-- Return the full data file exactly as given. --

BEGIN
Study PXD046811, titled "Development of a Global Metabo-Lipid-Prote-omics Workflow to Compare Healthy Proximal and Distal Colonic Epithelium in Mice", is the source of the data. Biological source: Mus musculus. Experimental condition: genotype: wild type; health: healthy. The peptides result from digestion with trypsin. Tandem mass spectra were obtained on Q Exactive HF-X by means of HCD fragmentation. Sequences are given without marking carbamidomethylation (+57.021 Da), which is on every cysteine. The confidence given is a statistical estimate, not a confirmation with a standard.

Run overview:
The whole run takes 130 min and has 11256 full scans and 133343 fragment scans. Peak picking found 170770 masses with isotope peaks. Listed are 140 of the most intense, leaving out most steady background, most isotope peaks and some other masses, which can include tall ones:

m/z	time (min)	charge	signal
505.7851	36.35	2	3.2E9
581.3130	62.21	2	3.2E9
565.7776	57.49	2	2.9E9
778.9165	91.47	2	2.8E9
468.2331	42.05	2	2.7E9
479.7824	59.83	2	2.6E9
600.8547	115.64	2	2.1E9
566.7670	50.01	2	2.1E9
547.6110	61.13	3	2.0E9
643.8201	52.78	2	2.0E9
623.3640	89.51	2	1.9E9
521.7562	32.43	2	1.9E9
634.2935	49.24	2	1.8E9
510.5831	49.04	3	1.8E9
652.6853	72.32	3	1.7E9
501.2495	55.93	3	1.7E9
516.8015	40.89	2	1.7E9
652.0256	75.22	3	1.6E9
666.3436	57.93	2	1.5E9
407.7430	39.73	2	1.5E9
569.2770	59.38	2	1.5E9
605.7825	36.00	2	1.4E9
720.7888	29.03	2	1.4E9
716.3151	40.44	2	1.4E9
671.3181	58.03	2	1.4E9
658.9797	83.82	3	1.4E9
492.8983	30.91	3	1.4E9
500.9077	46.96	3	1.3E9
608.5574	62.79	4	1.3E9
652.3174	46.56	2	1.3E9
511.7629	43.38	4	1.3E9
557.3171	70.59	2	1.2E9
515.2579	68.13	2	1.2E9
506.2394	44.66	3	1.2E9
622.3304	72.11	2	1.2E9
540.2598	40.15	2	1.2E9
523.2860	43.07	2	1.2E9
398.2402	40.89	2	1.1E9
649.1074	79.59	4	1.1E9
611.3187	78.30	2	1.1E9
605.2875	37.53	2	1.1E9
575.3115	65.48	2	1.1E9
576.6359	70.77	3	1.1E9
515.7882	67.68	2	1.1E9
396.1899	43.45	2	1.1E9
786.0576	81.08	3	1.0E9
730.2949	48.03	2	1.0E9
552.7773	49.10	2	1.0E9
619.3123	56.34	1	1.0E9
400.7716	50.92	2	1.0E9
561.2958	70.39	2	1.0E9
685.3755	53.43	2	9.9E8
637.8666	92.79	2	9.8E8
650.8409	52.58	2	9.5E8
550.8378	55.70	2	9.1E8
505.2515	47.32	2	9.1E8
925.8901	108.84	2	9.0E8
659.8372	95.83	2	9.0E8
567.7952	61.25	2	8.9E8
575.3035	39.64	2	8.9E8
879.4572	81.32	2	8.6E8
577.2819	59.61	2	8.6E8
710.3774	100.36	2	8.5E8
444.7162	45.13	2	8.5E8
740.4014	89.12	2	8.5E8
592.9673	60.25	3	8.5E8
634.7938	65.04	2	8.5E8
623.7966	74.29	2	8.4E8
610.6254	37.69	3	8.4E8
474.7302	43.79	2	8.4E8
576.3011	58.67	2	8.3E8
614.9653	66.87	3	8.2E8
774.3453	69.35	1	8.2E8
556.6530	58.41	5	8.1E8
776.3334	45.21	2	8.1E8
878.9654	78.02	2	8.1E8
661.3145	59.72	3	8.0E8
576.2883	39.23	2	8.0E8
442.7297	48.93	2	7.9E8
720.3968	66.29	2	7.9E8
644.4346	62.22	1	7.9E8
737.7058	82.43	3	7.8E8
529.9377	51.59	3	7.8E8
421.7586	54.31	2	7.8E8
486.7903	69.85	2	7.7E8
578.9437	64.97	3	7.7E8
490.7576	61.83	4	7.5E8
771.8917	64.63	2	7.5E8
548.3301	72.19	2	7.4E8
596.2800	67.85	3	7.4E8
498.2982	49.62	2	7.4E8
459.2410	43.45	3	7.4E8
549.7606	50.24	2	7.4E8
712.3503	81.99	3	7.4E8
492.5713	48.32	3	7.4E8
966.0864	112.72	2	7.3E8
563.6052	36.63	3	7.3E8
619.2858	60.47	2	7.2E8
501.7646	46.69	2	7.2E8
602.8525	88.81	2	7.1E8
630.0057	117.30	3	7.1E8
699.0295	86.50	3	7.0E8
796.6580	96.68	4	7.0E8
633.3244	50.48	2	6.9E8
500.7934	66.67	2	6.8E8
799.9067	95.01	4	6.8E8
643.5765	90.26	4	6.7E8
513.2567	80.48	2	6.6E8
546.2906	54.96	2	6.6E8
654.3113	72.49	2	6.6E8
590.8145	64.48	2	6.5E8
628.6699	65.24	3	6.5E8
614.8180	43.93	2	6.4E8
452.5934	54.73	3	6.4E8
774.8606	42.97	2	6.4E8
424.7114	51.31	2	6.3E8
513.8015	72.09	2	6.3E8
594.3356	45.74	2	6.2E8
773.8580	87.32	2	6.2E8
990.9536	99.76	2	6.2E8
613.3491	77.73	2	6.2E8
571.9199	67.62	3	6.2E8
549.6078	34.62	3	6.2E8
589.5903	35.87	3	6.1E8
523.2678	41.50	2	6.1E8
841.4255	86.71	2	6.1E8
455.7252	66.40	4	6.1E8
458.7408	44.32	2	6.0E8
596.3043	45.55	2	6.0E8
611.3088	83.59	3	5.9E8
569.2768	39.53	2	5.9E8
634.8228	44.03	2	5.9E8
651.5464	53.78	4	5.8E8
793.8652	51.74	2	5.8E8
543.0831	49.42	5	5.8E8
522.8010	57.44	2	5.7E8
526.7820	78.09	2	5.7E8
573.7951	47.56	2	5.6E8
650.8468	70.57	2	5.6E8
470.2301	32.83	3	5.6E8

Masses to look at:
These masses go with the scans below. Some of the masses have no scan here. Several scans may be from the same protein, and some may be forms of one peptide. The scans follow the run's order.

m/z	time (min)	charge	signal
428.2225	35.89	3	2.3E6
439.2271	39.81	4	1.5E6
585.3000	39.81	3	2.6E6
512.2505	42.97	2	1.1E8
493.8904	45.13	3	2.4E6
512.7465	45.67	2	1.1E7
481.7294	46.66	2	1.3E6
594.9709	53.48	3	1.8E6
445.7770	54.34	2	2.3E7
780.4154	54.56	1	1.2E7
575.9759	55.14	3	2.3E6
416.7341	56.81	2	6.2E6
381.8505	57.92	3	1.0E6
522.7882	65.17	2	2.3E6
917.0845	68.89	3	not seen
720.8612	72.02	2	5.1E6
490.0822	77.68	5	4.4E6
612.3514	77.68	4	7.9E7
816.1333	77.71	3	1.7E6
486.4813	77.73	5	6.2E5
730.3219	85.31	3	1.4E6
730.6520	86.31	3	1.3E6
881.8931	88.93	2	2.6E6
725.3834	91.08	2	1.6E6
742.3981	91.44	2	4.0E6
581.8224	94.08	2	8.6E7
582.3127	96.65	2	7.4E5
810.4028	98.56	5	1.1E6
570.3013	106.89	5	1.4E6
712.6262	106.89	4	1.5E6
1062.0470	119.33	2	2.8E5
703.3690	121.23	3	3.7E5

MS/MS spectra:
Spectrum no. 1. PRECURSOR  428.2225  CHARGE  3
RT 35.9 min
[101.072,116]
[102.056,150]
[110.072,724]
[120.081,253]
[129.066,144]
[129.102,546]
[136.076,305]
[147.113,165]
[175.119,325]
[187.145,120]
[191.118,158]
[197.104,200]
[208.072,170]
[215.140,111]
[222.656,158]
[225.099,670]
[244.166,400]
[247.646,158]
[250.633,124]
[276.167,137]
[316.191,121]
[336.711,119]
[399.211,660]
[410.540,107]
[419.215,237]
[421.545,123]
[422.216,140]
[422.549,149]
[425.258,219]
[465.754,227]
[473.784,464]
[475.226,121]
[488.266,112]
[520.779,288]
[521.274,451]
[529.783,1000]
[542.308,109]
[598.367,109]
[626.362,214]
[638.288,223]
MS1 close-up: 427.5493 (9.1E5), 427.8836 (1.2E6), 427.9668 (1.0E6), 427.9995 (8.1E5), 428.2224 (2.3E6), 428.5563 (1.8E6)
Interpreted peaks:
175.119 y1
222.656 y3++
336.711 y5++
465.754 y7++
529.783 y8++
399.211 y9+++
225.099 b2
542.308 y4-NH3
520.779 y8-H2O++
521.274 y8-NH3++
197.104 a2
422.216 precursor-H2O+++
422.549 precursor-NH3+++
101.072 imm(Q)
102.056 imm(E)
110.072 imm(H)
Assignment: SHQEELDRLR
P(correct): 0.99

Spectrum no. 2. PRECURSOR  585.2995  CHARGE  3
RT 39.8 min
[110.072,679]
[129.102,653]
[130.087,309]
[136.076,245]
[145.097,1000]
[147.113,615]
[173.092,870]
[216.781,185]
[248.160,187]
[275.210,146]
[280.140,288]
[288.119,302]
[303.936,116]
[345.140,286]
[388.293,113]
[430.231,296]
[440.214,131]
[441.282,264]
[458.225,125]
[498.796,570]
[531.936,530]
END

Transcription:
Study PXD046811, titled "Development of a Global Metabo-Lipid-Prote-omics Workflow to Compare Healthy Proximal and Distal Colonic Epithelium in Mice", is the source of the data. Biological source: Mus musculus. Experimental condition: genotype: wild type; health: healthy. The peptides result from digestion with trypsin. Tandem mass spectra were obtained on Q Exactive HF-X by means of HCD fragmentation. Sequences are given without marking carbamidomethylation (+57.021 Da), which is on every cysteine. The confidence given is a statistical estimate, not a confirmation with a standard.

Run overview:
The whole run takes 130 min and has 11256 full scans and 133343 fragment scans. Peak picking found 170770 masses with isotope peaks. Listed are 140 of the most intense, leaving out most steady background, most isotope peaks and some other masses, which can include tall ones:

m/z	time (min)	charge	signal
505.7851	36.35	2	3.2E9
581.3130	62.21	2	3.2E9
565.7776	57.49	2	2.9E9
778.9165	91.47	2	2.8E9
468.2331	42.05	2	2.7E9
479.7824	59.83	2	2.6E9
600.8547	115.64	2	2.1E9
566.7670	50.01	2	2.1E9
547.6110	61.13	3	2.0E9
643.8201	52.78	2	2.0E9
623.3640	89.51	2	1.9E9
521.7562	32.43	2	1.9E9
634.2935	49.24	2	1.8E9
510.5831	49.04	3	1.8E9
652.6853	72.32	3	1.7E9
501.2495	55.93	3	1.7E9
516.8015	40.89	2	1.7E9
652.0256	75.22	3	1.6E9
666.3436	57.93	2	1.5E9
407.7430	39.73	2	1.5E9
569.2770	59.38	2	1.5E9
605.7825	36.00	2	1.4E9
720.7888	29.03	2	1.4E9
716.3151	40.44	2	1.4E9
671.3181	58.03	2	1.4E9
658.9797	83.82	3	1.4E9
492.8983	30.91	3	1.4E9
500.9077	46.96	3	1.3E9
608.5574	62.79	4	1.3E9
652.3174	46.56	2	1.3E9
511.7629	43.38	4	1.3E9
557.3171	70.59	2	1.2E9
515.2579	68.13	2	1.2E9
506.2394	44.66	3	1.2E9
622.3304	72.11	2	1.2E9
540.2598	40.15	2	1.2E9
523.2860	43.07	2	1.2E9
398.2402	40.89	2	1.1E9
649.1074	79.59	4	1.1E9
611.3187	78.30	2	1.1E9
605.2875	37.53	2	1.1E9
575.3115	65.48	2	1.1E9
576.6359	70.77	3	1.1E9
515.7882	67.68	2	1.1E9
396.1899	43.45	2	1.1E9
786.0576	81.08	3	1.0E9
730.2949	48.03	2	1.0E9
552.7773	49.10	2	1.0E9
619.3123	56.34	1	1.0E9
400.7716	50.92	2	1.0E9
561.2958	70.39	2	1.0E9
685.3755	53.43	2	9.9E8
637.8666	92.79	2	9.8E8
650.8409	52.58	2	9.5E8
550.8378	55.70	2	9.1E8
505.2515	47.32	2	9.1E8
925.8901	108.84	2	9.0E8
659.8372	95.83	2	9.0E8
567.7952	61.25	2	8.9E8
575.3035	39.64	2	8.9E8
879.4572	81.32	2	8.6E8
577.2819	59.61	2	8.6E8
710.3774	100.36	2	8.5E8
444.7162	45.13	2	8.5E8
740.4014	89.12	2	8.5E8
592.9673	60.25	3	8.5E8
634.7938	65.04	2	8.5E8
623.7966	74.29	2	8.4E8
610.6254	37.69	3	8.4E8
474.7302	43.79	2	8.4E8
576.3011	58.67	2	8.3E8
614.9653	66.87	3	8.2E8
774.3453	69.35	1	8.2E8
556.6530	58.41	5	8.1E8
776.3334	45.21	2	8.1E8
878.9654	78.02	2	8.1E8
661.3145	59.72	3	8.0E8
576.2883	39.23	2	8.0E8
442.7297	48.93	2	7.9E8
720.3968	66.29	2	7.9E8
644.4346	62.22	1	7.9E8
737.7058	82.43	3	7.8E8
529.9377	51.59	3	7.8E8
421.7586	54.31	2	7.8E8
486.7903	69.85	2	7.7E8
578.9437	64.97	3	7.7E8
490.7576	61.83	4	7.5E8
771.8917	64.63	2	7.5E8
548.3301	72.19	2	7.4E8
596.2800	67.85	3	7.4E8
498.2982	49.62	2	7.4E8
459.2410	43.45	3	7.4E8
549.7606	50.24	2	7.4E8
712.3503	81.99	3	7.4E8
492.5713	48.32	3	7.4E8
966.0864	112.72	2	7.3E8
563.6052	36.63	3	7.3E8
619.2858	60.47	2	7.2E8
501.7646	46.69	2	7.2E8
602.8525	88.81	2	7.1E8
630.0057	117.30	3	7.1E8
699.0295	86.50	3	7.0E8
796.6580	96.68	4	7.0E8
633.3244	50.48	2	6.9E8
500.7934	66.67	2	6.8E8
799.9067	95.01	4	6.8E8
643.5765	90.26	4	6.7E8
513.2567	80.48	2	6.6E8
546.2906	54.96	2	6.6E8
654.3113	72.49	2	6.6E8
590.8145	64.48	2	6.5E8
628.6699	65.24	3	6.5E8
614.8180	43.93	2	6.4E8
452.5934	54.73	3	6.4E8
774.8606	42.97	2	6.4E8
424.7114	51.31	2	6.3E8
513.8015	72.09	2	6.3E8
594.3356	45.74	2	6.2E8
773.8580	87.32	2	6.2E8
990.9536	99.76	2	6.2E8
613.3491	77.73	2	6.2E8
571.9199	67.62	3	6.2E8
549.6078	34.62	3	6.2E8
589.5903	35.87	3	6.1E8
523.2678	41.50	2	6.1E8
841.4255	86.71	2	6.1E8
455.7252	66.40	4	6.1E8
458.7408	44.32	2	6.0E8
596.3043	45.55	2	6.0E8
611.3088	83.59	3	5.9E8
569.2768	39.53	2	5.9E8
634.8228	44.03	2	5.9E8
651.5464	53.78	4	5.8E8
793.8652	51.74	2	5.8E8
543.0831	49.42	5	5.8E8
522.8010	57.44	2	5.7E8
526.7820	78.09	2	5.7E8
573.7951	47.56	2	5.6E8
650.8468	70.57	2	5.6E8
470.2301	32.83	3	5.6E8

Masses to look at:
These masses go with the scans below. Some of the masses have no scan here. Several scans may be from the same protein, and some may be forms of one peptide. The scans follow the run's order.

m/z	time (min)	charge	signal
428.2225	35.89	3	2.3E6
439.2271	39.81	4	1.5E6
585.3000	39.81	3	2.6E6
512.2505	42.97	2	1.1E8
493.8904	45.13	3	2.4E6
512.7465	45.67	2	1.1E7
481.7294	46.66	2	1.3E6
594.9709	53.48	3	1.8E6
445.7770	54.34	2	2.3E7
780.4154	54.56	1	1.2E7
575.9759	55.14	3	2.3E6
416.7341	56.81	2	6.2E6
381.8505	57.92	3	1.0E6
522.7882	65.17	2	2.3E6
917.0845	68.89	3	not seen
720.8612	72.02	2	5.1E6
490.0822	77.68	5	4.4E6
612.3514	77.68	4	7.9E7
816.1333	77.71	3	1.7E6
486.4813	77.73	5	6.2E5
730.3219	85.31	3	1.4E6
730.6520	86.31	3	1.3E6
881.8931	88.93	2	2.6E6
725.3834	91.08	2	1.6E6
742.3981	91.44	2	4.0E6
581.8224	94.08	2	8.6E7
582.3127	96.65	2	7.4E5
810.4028	98.56	5	1.1E6
570.3013	106.89	5	1.4E6
712.6262	106.89	4	1.5E6
1062.0470	119.33	2	2.8E5
703.3690	121.23	3	3.7E5

MS/MS spectra:
Spectrum no. 1. PRECURSOR  428.2225  CHARGE  3
RT 35.9 min
[101.072,116]
[102.056,150]
[110.072,724]
[120.081,253]
[129.066,144]
[129.102,546]
[136.076,305]
[147.113,165]
[175.119,325]
[187.145,120]
[191.118,158]
[197.104,200]
[208.072,170]
[215.140,111]
[222.656,158]
[225.099,670]
[244.166,400]
[247.646,158]
[250.633,124]
[276.167,137]
[316.191,121]
[336.711,119]
[399.211,660]
[410.540,107]
[419.215,237]
[421.545,123]
[422.216,140]
[422.549,149]
[425.258,219]
[465.754,227]
[473.784,464]
[475.226,121]
[488.266,112]
[520.779,288]
[521.274,451]
[529.783,1000]
[542.308,109]
[598.367,109]
[626.362,214]
[638.288,223]
MS1 close-up: 427.5493 (9.1E5), 427.8836 (1.2E6), 427.9668 (1.0E6), 427.9995 (8.1E5), 428.2224 (2.3E6), 428.5563 (1.8E6)
Interpreted peaks:
175.119 y1
222.656 y3++
336.711 y5++
465.754 y7++
529.783 y8++
399.211 y9+++
225.099 b2
542.308 y4-NH3
520.779 y8-H2O++
521.274 y8-NH3++
197.104 a2
422.216 precursor-H2O+++
422.549 precursor-NH3+++
101.072 imm(Q)
102.056 imm(E)
110.072 imm(H)
Assignment: SHQEELDRLR
P(correct): 0.99

Spectrum no. 2. PRECURSOR  585.2995  CHARGE  3
RT 39.8 min
[110.072,679]
[129.102,653]
[130.087,309]
[136.076,245]
[145.097,1000]
[147.113,615]
[173.092,870]
[216.781,185]
[248.160,187]
[275.210,146]
[280.140,288]
[288.119,302]
[303.936,116]
[345.140,286]
[388.293,113]
[430.231,296]
[440.214,131]
[441.282,264]
[458.225,125]
[498.796,570]
[531.936,530]